Printing Your Digital Images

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Printing your digital image after the images has been edited is the reward of your work. There are a variety of printers, paper and ink on the market to select from to print your beautiful digital images.

Inkjet Printers – spray droplets of colored dyes or pigment on the paper. These printers are commonly used in schools and individual photographers because of their low price and quality of ink. Print size is limited by the printer’s width. Desktop printers print a maximum width of 8.5 x 11 inches, letter size and some can print panoramic prints using rolls of paper. School labs have wide format printers in 17-, 24- and 44 inches sizes, services bureaus have 60 – inch and wider sizes. Wide format printers accept large single sheets as well as feeding rolls.

Entry level ink-jet printers uses combined color cartridges: cyan, yellow, and magenta in on package, black in another. Printers with individual cartridges are a better value despite their higher prices.

Dyed based inks produces prints with vibrant colors they fade rapidly compared to pigment inks. Combination of pigment ink and paper exceed the best traditional color photographic prints for longevity.

Film Recorders – print digital files onto continuous tone film that is process like conventional film. Making slides from digital film are useful for portfolio or for projection. You can convert your file to a negative after corrections. From that negative you can make a silver based print in a traditional darkroom, or you can print it in an alternative process such as platinum, that uses a negative the same size as the final print.

Photographic Laser Printers - digital prints on traditional wet process photographic paper. Laser light guide by a computer file, exposes photo paper, usually 50 inch wide color paper, then fed into a roller transport color processor. The result is an extremely high quality digital print with the wide color gamut and archival qualities of a traditional photograph. These printers are large and very expensive machines. These machines are found in professional color labs and service bureaus. Example: Lightjet and Lambda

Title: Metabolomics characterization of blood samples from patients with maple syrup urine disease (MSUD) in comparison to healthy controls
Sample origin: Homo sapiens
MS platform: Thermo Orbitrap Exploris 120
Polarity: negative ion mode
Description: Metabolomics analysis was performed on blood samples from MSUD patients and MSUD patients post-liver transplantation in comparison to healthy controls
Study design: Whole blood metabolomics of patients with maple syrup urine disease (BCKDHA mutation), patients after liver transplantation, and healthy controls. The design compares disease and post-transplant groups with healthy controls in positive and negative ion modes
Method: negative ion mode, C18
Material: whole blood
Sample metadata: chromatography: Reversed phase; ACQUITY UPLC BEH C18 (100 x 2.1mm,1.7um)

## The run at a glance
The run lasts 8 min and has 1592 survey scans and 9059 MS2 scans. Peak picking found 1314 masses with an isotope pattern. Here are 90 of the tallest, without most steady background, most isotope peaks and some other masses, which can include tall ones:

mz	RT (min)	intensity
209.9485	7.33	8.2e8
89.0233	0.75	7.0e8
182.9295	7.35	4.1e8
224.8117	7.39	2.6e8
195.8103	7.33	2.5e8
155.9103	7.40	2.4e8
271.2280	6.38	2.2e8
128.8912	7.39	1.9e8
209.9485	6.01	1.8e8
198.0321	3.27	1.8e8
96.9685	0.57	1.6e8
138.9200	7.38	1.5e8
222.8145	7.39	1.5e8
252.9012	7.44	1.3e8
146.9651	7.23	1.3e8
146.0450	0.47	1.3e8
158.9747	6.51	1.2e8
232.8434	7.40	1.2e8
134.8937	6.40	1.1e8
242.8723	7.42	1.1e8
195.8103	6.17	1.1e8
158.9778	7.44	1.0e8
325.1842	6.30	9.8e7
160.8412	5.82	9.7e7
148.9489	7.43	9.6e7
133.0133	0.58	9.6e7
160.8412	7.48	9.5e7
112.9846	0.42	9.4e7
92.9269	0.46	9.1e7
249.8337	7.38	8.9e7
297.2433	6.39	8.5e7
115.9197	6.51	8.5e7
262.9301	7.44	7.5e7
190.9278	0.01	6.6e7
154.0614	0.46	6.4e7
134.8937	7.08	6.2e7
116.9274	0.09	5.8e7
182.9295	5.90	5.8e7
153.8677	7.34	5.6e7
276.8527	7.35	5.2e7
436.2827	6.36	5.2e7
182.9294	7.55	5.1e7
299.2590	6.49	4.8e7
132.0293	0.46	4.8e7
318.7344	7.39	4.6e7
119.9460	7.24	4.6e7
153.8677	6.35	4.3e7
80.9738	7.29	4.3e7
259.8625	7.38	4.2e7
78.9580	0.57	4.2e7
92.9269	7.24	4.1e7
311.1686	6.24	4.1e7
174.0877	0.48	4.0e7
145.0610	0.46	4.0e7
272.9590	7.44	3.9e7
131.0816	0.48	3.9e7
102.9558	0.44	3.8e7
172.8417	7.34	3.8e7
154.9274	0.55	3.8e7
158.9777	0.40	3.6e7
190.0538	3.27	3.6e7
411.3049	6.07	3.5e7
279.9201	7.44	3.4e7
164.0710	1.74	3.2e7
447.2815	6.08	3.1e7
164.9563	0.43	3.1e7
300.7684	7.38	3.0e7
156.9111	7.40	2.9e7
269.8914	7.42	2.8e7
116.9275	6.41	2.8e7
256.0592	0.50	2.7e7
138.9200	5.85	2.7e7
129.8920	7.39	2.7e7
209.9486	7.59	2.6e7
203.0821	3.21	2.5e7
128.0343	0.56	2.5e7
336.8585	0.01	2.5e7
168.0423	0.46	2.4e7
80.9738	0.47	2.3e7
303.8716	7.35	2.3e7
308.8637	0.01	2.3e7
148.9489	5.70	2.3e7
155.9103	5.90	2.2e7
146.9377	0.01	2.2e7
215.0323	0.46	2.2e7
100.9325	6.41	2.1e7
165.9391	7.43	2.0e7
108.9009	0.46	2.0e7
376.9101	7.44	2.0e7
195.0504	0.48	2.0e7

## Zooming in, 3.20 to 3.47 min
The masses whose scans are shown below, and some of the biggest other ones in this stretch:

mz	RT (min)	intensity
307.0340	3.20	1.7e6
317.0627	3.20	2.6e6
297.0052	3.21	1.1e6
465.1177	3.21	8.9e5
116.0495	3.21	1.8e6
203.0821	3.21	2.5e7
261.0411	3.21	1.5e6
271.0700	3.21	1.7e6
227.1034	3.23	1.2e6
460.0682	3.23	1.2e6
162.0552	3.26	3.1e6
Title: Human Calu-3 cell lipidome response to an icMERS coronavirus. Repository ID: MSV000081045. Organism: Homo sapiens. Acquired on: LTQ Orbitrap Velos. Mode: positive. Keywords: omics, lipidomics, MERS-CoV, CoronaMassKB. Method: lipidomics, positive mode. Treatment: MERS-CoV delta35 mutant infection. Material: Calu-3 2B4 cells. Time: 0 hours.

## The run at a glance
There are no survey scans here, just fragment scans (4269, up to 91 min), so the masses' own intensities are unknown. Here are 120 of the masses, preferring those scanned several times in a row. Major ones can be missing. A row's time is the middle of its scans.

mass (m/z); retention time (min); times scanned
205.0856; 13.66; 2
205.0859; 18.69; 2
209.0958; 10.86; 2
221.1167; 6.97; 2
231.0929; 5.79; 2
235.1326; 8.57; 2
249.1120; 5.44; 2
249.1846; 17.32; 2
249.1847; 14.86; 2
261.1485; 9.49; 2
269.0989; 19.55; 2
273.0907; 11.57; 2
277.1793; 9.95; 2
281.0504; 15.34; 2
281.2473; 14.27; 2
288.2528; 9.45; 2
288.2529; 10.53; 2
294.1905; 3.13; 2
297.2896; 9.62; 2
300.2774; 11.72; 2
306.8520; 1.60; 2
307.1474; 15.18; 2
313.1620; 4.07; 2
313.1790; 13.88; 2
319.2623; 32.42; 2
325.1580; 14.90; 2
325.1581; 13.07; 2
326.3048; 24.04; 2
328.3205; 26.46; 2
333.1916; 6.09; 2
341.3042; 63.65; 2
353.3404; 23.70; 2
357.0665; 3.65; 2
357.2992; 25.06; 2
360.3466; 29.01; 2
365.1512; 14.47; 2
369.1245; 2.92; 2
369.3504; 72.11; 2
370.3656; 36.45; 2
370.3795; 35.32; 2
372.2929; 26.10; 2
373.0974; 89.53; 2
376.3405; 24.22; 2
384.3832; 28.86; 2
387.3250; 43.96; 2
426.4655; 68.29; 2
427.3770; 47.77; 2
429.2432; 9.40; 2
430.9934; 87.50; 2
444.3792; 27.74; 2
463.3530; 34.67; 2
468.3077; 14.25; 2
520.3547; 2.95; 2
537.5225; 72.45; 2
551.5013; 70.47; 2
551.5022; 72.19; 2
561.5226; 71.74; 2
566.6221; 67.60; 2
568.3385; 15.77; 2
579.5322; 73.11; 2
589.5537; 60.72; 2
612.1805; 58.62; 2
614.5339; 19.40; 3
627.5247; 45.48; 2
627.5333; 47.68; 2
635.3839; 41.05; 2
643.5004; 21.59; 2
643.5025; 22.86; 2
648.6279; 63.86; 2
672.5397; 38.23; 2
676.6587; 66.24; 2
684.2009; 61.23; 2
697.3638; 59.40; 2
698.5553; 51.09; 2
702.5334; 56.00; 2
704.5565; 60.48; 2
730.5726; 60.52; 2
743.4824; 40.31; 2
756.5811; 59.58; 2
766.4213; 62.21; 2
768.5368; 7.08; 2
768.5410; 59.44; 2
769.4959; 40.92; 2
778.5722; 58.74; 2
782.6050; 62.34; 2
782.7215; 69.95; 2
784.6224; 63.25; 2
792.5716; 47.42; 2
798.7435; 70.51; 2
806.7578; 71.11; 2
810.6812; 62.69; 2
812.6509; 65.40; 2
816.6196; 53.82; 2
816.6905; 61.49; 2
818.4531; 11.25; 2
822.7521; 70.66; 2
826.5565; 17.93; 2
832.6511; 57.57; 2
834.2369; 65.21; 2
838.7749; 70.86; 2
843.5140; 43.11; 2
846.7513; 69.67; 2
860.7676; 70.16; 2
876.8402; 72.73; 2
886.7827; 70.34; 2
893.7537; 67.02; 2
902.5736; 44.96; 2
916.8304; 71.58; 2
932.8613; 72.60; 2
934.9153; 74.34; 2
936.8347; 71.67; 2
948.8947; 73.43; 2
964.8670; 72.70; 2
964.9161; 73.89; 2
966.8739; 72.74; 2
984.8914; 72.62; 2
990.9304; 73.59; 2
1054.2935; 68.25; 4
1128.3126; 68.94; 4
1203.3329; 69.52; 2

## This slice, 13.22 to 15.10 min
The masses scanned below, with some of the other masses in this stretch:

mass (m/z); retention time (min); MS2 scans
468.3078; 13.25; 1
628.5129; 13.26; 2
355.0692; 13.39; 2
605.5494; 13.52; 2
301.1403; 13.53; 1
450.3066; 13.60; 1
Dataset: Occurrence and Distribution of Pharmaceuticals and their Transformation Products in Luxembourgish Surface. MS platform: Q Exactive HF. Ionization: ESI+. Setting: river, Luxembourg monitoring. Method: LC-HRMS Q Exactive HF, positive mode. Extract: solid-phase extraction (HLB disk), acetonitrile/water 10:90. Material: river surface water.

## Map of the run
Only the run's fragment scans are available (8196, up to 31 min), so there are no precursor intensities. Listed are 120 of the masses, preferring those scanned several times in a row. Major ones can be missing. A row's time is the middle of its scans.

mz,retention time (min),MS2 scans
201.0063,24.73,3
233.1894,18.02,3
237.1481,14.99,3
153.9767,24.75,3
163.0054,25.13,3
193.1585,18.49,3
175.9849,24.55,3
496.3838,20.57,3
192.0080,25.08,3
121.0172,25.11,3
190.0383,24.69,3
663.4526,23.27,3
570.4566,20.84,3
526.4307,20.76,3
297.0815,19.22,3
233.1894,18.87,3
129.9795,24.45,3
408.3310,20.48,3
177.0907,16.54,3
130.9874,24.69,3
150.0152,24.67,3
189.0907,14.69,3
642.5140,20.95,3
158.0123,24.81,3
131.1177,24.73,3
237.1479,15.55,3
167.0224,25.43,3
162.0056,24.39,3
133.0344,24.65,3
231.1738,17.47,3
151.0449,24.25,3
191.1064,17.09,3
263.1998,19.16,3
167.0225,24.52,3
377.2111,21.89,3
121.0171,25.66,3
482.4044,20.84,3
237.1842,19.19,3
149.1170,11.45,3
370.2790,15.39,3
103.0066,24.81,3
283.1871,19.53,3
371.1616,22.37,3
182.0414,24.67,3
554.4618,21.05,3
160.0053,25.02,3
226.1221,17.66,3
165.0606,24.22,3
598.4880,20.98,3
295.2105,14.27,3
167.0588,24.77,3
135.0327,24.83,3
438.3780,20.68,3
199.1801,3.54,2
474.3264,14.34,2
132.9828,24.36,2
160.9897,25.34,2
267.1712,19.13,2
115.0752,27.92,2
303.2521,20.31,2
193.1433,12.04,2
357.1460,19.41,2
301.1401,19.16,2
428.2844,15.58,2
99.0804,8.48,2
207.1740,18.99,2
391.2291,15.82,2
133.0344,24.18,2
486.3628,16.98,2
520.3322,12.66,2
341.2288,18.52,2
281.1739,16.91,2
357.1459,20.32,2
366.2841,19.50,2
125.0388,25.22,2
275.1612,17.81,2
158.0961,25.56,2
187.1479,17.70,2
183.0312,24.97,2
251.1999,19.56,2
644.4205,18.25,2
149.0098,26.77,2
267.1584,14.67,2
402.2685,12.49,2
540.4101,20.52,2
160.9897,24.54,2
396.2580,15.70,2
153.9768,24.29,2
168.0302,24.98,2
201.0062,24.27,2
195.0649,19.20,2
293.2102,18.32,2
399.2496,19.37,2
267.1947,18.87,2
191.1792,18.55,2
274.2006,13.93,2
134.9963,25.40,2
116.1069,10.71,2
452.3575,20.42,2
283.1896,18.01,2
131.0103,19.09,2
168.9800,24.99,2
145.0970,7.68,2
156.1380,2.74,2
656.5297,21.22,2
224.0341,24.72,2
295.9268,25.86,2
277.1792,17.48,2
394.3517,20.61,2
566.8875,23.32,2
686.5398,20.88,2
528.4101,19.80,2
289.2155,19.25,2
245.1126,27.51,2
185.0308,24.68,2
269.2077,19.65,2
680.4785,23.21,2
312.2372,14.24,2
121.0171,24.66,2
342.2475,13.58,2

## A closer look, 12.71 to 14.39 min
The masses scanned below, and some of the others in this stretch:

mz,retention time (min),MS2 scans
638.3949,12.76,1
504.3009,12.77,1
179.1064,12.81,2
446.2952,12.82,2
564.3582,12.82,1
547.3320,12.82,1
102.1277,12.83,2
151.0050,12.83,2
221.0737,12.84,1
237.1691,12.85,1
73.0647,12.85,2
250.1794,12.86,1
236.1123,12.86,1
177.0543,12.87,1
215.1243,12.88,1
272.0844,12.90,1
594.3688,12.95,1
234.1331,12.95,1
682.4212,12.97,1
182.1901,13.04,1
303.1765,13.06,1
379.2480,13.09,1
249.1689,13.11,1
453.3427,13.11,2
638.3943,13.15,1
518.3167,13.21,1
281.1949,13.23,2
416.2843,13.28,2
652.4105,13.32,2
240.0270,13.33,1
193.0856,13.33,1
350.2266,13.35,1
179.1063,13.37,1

Dye Sublimation Printers – produce beautiful continuous tone prints. Tiny heating elements vaporize dyes in a multi-colored ribbon. The color gas that is release condenses on the paper’s surface as it passes below. Dye sublimation are expensive and offer fewer paper and ink choices than what is available for ink-jet printers.

Color Laser Printers – uses dots to build images. They are faster and cheaper to operate than other printers but don’t produce prints as good as traditionally made continuous-tone photographs or those printed on inkjet printers.

It is important to note that the celebrities in Annie Leibovitz’ photographs are exhibits of large prints made digitally from scans of her original film or directly from her recent, digitally-captured photographs.

What you need to know is that your printer does not print pixels. Printers use only 8 bits per channel. Printers all use subtractive primaries. Profiles help your print look the way you want. Standard profiles are installed with the printer. You can make custom profiles and consider the light under which your print will be viewed. Each printer manufacture designs it machine to work best with its own brand of paper and ink.

When selecting ink, keep in mind that color dyes fade, even those used in film-based photographs. Pigment based inks last longer. The printer may be cheaper but the ink are not.

Replacement cartridges from the original equipment manufacturer (OEM) are an easy choice, but are more expensive. The ink produces the most permanent prints.

Refill Kits are messy, can void your warranty, can cause leaky cartridges and air pockets that can clog your printer. It does save money.

Continuous Ink Supply products replace the standard cartridges with new ones connected by tubes to large ink bottles stored besides the printer. It is subject to clogging and air bubbles. Not all printers use these, do your research before purchasing this option..

Color saturation is richest on glossy papers, as it is with traditional photographic papers. Matte or uncoated papers do not yield blacks as deep, and colors may appear less intense. You may be able to restore some of the missing color saturation with a Hue/Saturation adjustment layer. Some printers can use two different black ink, one for matte and one for gloss and semi-gloss.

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